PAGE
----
Wednesday, November 10, 2010

Hall of Fame veterans voting has begun

The process of voting for the new inductees into the National Baseball Hall of Fame in Cooperstown, N.Y. has started with the names of the candidates to be considered by the 16-member Veterans Committee.
Up for consideration are players Al Oliver, Ted Simmons, Vida Blue, Tommy John, Rusty Staub, Davey Concepcion, Steve Garvey and Ron Guidry, former manager Billy Martin, former MLPA executive director Marvin Miller and the late Yankees owner George Steinbrenner.
If I had a guess, I’d say Steinbrenner will be selected and perhaps someone like Garvey (he would be a borderline candidate). If I had a vote, I’d pick Steinbrenner, Miller, and Concepcion – with John as my dark horse.
Concepcion was the model of Latin-American shortstop that was employed by up-and-coming players to guide themselves at the position and in their careers. If someone like Luis Aparicio can be voted into the Hall, Concepcion, leader of the Big Red Machine’s defensive prowess, deserves induction.
John won almost 300 games over a 26-year career (second most in Major League history behind Nolan Ryan) and his comeback from a surgical procedure that changed the face of medical recovery for pitchers might have been the most important advancement in sports over the last 50 years.
To be inducted, a nominee must earn 75 percent of the 16 ballots (that means 12 votes) on the committee.
In January, the new members to the Hall of Fame will be announced and this begins, in earnest, the era of the PED player vying for inclusion to Cooperstown. Along with stellar holdovers Bert Blylevan, Roberto Alomar, Jack Morris, Barry Larkin, Lee Smith and Edgar Martinez (all of whom probably deserve election based on their statistics and honors), the first-time names include those highly suspected (or proven guilty) of using steroids and other banned substances during their careers.
Topping the list are Rafael Palmeiro, Juan Gonzalez, Jeff Bagwell and Larry Walker. The first two names were singled out in the infamous Mitchell Report on PEDs in baseball, Bagwell was under suspicion (but never had any evidence brought against him) as well as Walker.
For sure, based on how baseball writers (who do the voting) have treated slugger Mark McGwire with ballot distain, Palmeiro (despite more than 600 home runs) will never be elected, and the same goes for Gonzalez (despite winning two MVPs).
Bagwell is another story; his MVP came during the 1994 strike-shortened year (1991 Rookie of the Year) and several teammates were caught using PEDs. But he played for the same team throughout his MLB career and according to statistician Bill James, ranks as the fourth all-time first baseman in the game’s history. He was a pillar in the Houston community and richly deserves inclusion.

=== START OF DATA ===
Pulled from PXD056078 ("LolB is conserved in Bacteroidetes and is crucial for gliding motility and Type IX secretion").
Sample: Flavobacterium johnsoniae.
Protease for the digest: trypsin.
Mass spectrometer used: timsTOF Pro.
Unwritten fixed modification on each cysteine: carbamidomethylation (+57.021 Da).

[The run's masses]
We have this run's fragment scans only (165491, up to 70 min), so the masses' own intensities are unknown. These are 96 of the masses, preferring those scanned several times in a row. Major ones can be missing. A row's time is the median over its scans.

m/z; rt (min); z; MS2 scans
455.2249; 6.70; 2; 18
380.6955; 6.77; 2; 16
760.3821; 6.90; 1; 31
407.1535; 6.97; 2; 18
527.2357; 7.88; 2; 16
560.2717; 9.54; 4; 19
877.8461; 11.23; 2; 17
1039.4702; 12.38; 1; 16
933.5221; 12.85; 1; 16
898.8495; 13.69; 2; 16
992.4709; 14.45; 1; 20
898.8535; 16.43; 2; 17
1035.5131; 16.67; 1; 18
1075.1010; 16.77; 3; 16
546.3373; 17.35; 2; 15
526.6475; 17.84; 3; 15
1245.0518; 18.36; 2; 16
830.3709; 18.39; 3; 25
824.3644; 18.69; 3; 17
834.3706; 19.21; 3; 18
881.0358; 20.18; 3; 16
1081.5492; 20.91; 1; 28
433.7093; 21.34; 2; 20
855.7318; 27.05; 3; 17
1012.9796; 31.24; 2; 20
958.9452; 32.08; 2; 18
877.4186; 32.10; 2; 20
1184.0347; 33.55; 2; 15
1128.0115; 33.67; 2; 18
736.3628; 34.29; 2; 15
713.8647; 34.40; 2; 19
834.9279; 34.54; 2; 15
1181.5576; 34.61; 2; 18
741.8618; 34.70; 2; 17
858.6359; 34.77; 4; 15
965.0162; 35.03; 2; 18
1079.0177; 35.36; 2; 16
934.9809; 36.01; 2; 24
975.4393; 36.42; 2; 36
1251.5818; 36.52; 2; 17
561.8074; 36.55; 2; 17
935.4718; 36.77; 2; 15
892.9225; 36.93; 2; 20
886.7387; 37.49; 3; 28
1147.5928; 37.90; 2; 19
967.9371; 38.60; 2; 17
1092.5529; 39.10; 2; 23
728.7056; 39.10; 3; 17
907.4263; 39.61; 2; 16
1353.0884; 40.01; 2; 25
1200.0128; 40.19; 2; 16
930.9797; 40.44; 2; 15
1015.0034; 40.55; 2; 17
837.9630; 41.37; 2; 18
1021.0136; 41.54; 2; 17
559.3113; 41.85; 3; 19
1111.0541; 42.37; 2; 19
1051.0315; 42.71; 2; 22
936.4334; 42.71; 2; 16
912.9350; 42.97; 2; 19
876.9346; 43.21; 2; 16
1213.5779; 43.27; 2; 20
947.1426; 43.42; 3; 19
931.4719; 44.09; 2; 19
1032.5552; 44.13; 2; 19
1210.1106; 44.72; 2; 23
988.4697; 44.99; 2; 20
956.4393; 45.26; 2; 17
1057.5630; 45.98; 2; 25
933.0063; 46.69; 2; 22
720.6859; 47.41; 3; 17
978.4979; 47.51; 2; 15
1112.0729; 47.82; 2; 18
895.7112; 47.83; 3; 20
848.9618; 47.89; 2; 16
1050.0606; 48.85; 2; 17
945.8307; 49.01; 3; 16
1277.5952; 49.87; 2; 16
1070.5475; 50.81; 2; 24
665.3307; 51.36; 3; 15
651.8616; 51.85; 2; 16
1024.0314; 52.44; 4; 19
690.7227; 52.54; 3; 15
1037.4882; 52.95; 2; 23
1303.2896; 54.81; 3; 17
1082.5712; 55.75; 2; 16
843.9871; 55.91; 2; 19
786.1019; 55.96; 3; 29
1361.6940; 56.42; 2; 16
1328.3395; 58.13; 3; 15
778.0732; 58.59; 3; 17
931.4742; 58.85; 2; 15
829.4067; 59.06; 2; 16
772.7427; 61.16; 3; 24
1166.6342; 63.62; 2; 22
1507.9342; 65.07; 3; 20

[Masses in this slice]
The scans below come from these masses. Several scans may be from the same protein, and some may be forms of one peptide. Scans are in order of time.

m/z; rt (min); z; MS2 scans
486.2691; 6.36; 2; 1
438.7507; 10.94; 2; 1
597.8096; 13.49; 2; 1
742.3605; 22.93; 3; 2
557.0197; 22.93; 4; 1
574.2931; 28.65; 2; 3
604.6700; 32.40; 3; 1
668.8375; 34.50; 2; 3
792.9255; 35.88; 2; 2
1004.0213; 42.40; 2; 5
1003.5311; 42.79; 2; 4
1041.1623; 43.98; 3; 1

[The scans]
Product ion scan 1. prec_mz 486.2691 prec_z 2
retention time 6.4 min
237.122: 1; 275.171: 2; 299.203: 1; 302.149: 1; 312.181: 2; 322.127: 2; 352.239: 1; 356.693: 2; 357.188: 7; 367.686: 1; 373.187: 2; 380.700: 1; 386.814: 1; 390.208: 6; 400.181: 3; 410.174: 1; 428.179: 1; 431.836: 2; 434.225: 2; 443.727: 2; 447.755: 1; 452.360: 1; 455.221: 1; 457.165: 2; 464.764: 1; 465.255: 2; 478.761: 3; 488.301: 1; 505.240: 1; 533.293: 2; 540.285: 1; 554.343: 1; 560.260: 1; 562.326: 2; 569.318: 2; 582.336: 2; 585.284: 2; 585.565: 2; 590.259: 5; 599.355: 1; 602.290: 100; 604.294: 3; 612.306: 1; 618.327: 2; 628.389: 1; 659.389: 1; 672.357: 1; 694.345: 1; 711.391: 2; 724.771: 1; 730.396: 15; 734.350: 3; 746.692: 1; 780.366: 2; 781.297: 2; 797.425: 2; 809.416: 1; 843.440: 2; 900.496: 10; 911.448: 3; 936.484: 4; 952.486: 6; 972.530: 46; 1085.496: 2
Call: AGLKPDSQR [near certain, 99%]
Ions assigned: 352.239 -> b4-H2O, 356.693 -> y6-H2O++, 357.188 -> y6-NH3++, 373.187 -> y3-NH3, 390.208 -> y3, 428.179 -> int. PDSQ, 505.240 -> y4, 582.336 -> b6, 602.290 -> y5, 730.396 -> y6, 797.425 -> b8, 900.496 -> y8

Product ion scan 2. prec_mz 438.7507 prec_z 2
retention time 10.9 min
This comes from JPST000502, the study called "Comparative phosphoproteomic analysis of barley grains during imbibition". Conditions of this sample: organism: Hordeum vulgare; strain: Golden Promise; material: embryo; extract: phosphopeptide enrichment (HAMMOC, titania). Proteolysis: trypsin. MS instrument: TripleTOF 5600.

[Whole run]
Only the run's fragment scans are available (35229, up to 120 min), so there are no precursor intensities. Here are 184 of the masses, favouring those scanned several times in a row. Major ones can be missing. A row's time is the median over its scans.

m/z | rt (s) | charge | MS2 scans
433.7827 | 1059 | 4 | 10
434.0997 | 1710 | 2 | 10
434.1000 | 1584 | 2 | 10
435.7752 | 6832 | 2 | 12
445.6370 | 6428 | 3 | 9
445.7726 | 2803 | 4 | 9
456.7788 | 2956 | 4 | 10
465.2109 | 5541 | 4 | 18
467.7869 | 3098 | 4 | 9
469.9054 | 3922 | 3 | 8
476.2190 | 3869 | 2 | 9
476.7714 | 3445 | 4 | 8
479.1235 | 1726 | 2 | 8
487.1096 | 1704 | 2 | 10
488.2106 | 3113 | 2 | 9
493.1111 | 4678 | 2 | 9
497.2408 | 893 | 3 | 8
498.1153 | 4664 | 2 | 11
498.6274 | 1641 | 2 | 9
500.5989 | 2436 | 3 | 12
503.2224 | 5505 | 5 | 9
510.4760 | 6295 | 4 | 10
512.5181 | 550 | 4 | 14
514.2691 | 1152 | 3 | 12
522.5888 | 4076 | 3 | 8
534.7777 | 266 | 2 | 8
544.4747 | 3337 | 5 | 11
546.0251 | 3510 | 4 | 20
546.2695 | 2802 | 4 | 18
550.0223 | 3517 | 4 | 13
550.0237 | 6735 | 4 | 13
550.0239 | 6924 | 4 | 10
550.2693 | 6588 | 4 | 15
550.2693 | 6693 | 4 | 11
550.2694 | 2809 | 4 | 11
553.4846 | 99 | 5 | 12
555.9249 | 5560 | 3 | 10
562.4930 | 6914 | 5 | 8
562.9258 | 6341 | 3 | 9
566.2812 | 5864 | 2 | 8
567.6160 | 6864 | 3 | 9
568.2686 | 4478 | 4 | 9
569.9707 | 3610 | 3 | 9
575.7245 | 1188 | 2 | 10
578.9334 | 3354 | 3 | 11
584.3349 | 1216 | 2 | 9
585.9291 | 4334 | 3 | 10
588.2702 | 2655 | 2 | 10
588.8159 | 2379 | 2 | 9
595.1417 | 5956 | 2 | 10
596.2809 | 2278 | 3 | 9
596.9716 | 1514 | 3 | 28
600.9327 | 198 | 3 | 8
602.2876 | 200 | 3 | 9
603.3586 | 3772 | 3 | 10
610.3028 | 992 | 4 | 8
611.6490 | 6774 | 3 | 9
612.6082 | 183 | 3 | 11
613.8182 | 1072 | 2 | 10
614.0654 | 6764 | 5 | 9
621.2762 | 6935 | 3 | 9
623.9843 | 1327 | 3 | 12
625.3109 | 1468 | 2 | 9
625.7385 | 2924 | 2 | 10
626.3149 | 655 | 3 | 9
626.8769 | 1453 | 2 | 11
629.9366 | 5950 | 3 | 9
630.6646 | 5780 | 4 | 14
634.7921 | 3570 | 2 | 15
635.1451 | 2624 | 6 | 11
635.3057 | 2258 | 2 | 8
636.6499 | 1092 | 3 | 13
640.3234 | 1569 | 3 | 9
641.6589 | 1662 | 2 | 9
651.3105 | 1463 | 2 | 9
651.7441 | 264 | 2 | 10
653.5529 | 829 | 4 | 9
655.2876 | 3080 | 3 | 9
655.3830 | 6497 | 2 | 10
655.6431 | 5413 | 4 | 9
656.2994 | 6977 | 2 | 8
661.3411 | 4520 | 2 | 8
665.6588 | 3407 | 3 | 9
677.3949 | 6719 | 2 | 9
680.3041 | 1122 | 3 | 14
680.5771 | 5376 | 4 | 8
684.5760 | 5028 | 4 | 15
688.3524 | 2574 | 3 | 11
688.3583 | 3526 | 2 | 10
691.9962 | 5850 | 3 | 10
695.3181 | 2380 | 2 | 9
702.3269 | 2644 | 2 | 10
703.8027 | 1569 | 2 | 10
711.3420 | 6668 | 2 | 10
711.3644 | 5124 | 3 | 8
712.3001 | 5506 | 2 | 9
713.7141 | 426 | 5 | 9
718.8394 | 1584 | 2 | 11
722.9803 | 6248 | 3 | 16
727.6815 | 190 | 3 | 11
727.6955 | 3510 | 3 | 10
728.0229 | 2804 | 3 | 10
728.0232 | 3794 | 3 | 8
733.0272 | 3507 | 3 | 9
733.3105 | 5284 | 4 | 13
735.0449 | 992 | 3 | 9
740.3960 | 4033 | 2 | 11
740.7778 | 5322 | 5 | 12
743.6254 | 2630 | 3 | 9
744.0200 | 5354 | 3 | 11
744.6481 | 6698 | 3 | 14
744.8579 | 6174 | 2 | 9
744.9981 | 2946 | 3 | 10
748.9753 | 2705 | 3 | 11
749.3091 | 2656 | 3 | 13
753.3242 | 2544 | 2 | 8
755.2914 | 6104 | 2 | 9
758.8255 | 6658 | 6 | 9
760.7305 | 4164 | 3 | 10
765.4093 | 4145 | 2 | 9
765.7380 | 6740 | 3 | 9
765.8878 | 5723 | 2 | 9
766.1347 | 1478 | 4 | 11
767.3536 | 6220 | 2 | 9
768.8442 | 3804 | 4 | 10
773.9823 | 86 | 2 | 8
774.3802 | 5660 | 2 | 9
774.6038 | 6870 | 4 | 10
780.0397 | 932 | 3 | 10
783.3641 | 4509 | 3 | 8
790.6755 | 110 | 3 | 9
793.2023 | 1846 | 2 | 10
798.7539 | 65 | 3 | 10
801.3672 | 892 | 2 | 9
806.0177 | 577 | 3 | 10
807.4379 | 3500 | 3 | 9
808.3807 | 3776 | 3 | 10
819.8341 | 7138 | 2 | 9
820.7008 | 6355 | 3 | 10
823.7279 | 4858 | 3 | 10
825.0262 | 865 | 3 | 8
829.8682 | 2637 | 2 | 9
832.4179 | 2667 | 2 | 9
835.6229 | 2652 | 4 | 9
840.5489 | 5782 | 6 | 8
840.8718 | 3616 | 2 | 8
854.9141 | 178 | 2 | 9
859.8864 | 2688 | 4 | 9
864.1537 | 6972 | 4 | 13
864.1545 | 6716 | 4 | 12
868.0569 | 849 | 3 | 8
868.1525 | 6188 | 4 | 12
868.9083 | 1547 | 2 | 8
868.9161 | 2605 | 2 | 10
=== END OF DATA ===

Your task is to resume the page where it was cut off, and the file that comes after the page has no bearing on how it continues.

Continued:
Walker, perhaps the finest player to emigrate from Canada, had excellent stats and anchored two franchises – Montreal and Colorado. He was the NL MVP in 1997, a five-time all-star and recipient of seven Gold Gloves. However, he never won a World Series title, retiring one year before St. Louis (the team from which he retired in 2005) won the championship in 2006.
The next two years must be the time when the holdovers earn their best opportunity to get into the Hall. Only ex-Yankee Bernie Williams merits ANY consideration in 2012 among first-timers before the true storm hits the fan in 2013.
The first-time names on the 2013 ballot will bring the entire PED controversy to a head with Barry Bonds, Roger Clemens, Sammy Sosa, Mike Piazza, Craig Biggio and Curt Schilling going before the writers. Piazza and Biggio, you would think, are shoo-ins, Schilling would be the subject of long and intense debate of his qualifications (regular seasons versus post-season dominance) and under “normal” circumstances, no one would ever question placing Bonds, Clemens or Sosa into immortality.
But the point comes at the end of a syringe and it, plus legal outcomes, will be the overriding factors in everyone’s deliberation.
At that moment, everything you knew about the Hall of Fame and who does and doesn’t belong will alter forever.
By the way, if you are truly a baseball fan, you MUST take the journey, at least once in your lifetime, to this tiny burgh and see this incredible museum dedicated to the sport. You are completely immersed in history unlike any other hall of fame shrine in this nation. In the Hall of Plaques, to stand and look at the names and faces – Ruth, Gehrig, DiMaggio, Mantle, Cobb, Mays, Aaron, Mathewson, Alexander, Gibson, Koufax, Greenberg, oh, the list could fill volumes on this blog – is inspiring and mesmerizing.
Situated on Lake Cooperstown, and combined with the statues and history surrounding author James Fennimore Cooper, it makes for the totally unforgettable visit.


jayburd2020 said...

Chuck-- Wonderful posting. You are probably more lenient than me in who you would let into the HOF, but that's the fun of the discussion. (Concepcion makes my cut for the reasons you stated, but not Bagwell. His meager 4 all-star appearances doesn't indicate dominance at his position for his era, and his stats during a relatively short 15-year career are only HOF impressive if viewed independent of the statistical inflation of his era.) I also agree wholeheartedly with your advertisement for visiting Cooperstown. I took my father and uncle this past year for induction weekend, and it was an amazing experience for us all to share as family and baseball fans. I recommend it highly to everyone. Keep up the informative writing.

Chuck B. said...

Many HOF members have had relatviely short careers (Kirby Puckett comes immediately to mind) and you forget Bagwell's HR numbers, and MVP. Since he was playing for a bottom level team, often with just one All-Star rep, it messes with that figure. He should have been included more often but was playing at THE dominant position in the 1990s/2000s - first base.